The sixth novel in the Crispin Guest Medieval Noir series by Menifee author Jeri Westerson is now in print.
A launch party for “Shadow of the Alchemist” was held Oct. 19 at Vroman’s Bookstore in Pasadena. “They had dueling knights and all kinds of stuff. It was a good show,” Westerson said.
Crispin Guest is – or was, as Westerson’s novels are set in 14th-century London – a disgraced knight who found his calling as a detective. In “Shadow of the Alchemist”, Guest is trying to locate the kidnapped wife of an alchemist.
“He’s got to find her before something bad happens to her,” Westerson said. “It’s another existing adventure for Crispin Guest.”
“Shadow of the Alchemist” is a 320-page book containing approximately 85,000 words. Westerson spent approximately four months on the writing portion of the book.
“You have to be right on it, just do it,” she said.
Westerson has written other books besides the Crispin Guest series.
“All my books are outlined, so you know exactly what you’re going to write,” she said.
Westerson is now a full-time book writer. She was a part-time freelance journalist for eight years.
“I wasn’t getting published at that time,” she said.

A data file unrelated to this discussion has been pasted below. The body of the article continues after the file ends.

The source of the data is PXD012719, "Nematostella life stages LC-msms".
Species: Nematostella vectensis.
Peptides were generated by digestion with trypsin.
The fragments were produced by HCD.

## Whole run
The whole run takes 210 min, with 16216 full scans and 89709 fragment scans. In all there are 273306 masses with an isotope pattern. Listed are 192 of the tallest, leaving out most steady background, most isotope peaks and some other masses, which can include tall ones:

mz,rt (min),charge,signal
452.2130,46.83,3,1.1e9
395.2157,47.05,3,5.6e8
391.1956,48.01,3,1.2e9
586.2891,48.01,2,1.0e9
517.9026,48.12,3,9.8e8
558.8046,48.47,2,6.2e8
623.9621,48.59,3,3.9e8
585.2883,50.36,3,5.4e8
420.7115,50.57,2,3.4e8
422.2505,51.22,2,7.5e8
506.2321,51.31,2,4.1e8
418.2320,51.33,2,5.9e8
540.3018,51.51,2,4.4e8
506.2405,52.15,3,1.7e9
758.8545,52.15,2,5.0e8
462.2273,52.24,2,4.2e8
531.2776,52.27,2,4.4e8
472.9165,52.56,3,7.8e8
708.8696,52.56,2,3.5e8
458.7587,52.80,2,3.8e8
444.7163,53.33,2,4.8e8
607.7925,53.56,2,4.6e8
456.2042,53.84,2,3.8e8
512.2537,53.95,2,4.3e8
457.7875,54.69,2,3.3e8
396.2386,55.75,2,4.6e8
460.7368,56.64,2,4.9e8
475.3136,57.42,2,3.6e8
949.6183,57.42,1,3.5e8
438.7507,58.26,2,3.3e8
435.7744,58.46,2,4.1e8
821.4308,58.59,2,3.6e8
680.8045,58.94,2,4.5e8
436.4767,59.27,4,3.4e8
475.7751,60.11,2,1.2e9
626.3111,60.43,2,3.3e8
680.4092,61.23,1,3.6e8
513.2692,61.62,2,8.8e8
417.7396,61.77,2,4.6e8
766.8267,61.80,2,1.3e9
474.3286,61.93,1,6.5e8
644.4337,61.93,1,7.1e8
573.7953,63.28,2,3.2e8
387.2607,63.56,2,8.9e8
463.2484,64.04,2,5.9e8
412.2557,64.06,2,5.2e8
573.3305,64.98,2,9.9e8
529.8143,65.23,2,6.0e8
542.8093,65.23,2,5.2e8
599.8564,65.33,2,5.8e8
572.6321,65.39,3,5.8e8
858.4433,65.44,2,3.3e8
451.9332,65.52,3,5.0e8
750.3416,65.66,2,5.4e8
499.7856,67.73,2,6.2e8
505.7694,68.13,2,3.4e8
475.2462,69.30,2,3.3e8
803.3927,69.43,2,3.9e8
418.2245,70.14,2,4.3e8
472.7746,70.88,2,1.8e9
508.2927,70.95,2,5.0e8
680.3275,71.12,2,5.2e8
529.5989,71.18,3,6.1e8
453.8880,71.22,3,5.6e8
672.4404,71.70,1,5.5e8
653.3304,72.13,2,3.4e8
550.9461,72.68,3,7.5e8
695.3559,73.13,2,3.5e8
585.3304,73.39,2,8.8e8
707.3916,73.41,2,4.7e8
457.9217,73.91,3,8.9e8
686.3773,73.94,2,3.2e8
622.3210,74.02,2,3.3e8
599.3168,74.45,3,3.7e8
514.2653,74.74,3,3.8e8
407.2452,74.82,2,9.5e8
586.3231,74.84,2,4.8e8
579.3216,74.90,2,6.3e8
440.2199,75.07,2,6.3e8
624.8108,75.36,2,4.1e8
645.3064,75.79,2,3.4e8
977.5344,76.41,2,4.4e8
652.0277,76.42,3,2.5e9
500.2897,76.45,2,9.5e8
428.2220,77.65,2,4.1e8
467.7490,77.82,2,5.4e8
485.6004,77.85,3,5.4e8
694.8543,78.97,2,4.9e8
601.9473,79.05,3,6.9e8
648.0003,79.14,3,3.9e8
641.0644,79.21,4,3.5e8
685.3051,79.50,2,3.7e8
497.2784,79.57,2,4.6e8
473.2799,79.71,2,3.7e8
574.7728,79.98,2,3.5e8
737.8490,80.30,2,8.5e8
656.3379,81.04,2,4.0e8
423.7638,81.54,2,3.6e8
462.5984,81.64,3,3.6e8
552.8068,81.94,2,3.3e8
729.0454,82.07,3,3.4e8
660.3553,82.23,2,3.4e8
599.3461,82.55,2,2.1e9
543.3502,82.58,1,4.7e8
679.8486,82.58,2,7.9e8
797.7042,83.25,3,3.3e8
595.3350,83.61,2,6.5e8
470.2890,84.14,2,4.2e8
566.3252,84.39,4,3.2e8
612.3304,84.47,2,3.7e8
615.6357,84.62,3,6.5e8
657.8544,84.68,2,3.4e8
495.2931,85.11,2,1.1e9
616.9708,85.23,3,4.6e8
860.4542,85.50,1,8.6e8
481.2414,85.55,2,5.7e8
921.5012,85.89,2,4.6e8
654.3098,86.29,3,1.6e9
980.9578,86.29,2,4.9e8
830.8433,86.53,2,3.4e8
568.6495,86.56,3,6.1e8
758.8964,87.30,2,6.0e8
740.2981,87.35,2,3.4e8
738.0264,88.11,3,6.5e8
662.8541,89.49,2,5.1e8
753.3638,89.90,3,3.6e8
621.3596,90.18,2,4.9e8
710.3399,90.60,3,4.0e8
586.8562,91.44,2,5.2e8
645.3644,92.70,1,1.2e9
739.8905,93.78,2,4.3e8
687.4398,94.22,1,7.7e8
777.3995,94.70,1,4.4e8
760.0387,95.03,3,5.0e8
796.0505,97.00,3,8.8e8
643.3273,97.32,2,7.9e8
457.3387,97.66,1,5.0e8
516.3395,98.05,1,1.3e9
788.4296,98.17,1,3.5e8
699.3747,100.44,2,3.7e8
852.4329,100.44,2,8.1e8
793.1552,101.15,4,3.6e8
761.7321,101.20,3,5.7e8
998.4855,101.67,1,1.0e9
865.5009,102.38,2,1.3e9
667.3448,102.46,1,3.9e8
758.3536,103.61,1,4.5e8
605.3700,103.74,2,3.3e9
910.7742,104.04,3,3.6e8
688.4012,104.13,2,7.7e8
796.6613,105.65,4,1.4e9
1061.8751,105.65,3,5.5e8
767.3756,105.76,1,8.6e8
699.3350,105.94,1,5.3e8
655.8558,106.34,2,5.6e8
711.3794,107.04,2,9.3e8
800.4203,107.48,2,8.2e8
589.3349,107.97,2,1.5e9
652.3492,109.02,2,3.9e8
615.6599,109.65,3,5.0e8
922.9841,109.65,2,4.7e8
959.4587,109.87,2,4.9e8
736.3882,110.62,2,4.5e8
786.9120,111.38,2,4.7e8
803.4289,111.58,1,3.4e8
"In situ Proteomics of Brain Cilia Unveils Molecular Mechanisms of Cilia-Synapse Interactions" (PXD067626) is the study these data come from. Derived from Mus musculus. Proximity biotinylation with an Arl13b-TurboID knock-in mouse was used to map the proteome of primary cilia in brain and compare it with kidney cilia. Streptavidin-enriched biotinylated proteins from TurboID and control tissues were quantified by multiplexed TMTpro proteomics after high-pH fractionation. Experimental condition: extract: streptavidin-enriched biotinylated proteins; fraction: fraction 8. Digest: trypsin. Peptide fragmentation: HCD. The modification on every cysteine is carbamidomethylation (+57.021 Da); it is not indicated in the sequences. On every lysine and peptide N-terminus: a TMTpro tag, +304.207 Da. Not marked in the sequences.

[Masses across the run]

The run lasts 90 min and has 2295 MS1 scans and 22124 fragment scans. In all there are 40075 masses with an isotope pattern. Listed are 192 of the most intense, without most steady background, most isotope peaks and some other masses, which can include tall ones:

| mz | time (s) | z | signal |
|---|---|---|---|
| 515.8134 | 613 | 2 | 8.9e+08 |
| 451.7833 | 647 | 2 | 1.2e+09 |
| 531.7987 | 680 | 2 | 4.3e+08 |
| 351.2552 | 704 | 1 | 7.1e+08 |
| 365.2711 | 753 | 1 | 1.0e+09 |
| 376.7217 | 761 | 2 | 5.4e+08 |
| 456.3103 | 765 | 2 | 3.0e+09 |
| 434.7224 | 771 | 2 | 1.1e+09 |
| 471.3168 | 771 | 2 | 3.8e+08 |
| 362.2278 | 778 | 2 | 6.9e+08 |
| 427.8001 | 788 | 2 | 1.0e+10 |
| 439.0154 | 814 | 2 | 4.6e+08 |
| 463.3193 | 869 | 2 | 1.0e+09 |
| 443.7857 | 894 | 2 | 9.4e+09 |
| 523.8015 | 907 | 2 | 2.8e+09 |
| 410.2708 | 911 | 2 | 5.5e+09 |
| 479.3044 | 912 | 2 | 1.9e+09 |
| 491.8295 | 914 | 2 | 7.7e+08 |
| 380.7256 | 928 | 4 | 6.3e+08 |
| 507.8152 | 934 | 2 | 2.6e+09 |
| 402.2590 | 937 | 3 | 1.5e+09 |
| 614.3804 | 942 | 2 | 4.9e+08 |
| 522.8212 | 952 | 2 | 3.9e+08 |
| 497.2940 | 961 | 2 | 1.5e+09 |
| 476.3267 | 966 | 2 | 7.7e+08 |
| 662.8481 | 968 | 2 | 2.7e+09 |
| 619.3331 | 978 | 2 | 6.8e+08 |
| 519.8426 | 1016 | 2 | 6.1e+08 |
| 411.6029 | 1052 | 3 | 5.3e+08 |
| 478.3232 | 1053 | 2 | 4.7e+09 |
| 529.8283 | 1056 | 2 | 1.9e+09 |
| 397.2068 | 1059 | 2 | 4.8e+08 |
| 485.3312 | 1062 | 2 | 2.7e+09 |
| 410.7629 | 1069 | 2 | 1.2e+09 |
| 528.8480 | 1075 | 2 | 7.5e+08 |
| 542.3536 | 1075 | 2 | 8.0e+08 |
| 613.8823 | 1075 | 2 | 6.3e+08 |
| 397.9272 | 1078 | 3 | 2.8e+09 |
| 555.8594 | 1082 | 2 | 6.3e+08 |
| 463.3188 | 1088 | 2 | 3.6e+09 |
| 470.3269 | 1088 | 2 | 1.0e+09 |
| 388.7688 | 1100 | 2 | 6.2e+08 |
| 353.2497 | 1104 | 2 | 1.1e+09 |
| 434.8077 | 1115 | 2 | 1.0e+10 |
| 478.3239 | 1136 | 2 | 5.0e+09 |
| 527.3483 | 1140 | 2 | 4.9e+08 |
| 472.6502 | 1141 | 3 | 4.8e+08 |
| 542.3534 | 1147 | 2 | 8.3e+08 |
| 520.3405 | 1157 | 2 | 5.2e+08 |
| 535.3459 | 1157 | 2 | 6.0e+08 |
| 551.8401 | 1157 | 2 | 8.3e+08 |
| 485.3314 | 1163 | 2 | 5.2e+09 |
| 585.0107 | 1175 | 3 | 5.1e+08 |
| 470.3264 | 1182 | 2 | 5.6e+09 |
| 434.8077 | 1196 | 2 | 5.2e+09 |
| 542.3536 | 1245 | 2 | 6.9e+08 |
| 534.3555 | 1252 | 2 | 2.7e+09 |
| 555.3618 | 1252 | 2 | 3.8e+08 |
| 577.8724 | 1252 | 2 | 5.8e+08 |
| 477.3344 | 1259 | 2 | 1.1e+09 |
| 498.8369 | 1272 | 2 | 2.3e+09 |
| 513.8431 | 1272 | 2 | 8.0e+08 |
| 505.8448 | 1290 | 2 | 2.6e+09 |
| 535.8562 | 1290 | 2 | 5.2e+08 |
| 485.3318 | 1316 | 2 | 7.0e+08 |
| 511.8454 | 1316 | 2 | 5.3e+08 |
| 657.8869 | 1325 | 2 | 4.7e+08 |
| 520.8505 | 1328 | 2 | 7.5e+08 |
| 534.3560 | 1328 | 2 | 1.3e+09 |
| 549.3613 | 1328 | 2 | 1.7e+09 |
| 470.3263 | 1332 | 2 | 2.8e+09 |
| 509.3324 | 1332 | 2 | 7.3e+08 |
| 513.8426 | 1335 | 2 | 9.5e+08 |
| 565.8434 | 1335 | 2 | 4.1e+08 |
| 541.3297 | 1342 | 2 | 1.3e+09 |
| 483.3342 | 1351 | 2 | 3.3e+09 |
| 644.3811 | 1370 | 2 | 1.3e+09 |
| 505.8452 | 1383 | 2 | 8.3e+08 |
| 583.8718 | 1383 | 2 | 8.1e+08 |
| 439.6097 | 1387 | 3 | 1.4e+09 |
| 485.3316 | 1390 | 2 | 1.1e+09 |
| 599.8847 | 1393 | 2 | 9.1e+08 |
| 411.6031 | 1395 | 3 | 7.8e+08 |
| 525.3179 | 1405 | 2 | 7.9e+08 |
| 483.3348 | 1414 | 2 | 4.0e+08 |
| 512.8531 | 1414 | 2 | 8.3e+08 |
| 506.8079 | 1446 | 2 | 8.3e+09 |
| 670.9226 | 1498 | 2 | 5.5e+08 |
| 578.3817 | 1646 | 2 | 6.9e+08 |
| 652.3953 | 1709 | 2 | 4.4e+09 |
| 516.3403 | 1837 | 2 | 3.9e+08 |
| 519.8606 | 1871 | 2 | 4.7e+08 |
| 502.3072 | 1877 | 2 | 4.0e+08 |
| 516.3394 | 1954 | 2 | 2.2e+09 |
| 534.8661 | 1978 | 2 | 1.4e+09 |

She dropped her journalism activity to focus on books once her novels became published. Although her newspaper and magazine experience limited her time to write books, she notes that journalism enhanced her writing skills and her ability to meet deadlines.
The Westerson family moved from Manhattan Beach to Menifee in 1993. Jeri Westerson was born in Los Angeles and attended high school in Lawndale. She noted that her lifelong Southern California residence has been beneficial to her book tours.
“I’m used to driving everywhere,” she said.
In addition to her Vroman’s Bookstore signing Oct. 19, Westerson also had an appearance in Huntington Beach that day. The following day she was in Poway for the Tournament of the Phoenix jousting competition and at Book Carnival in Orange.
“It was crazy,” she said of her four-venue weekend.
The book launch in Pasadena also included Westerson reading portions of her book and the serving of medieval food. Her husband, Craig, began brewing mead in support of his wife’s Middle Ages interests and brewed a batch for the book launch.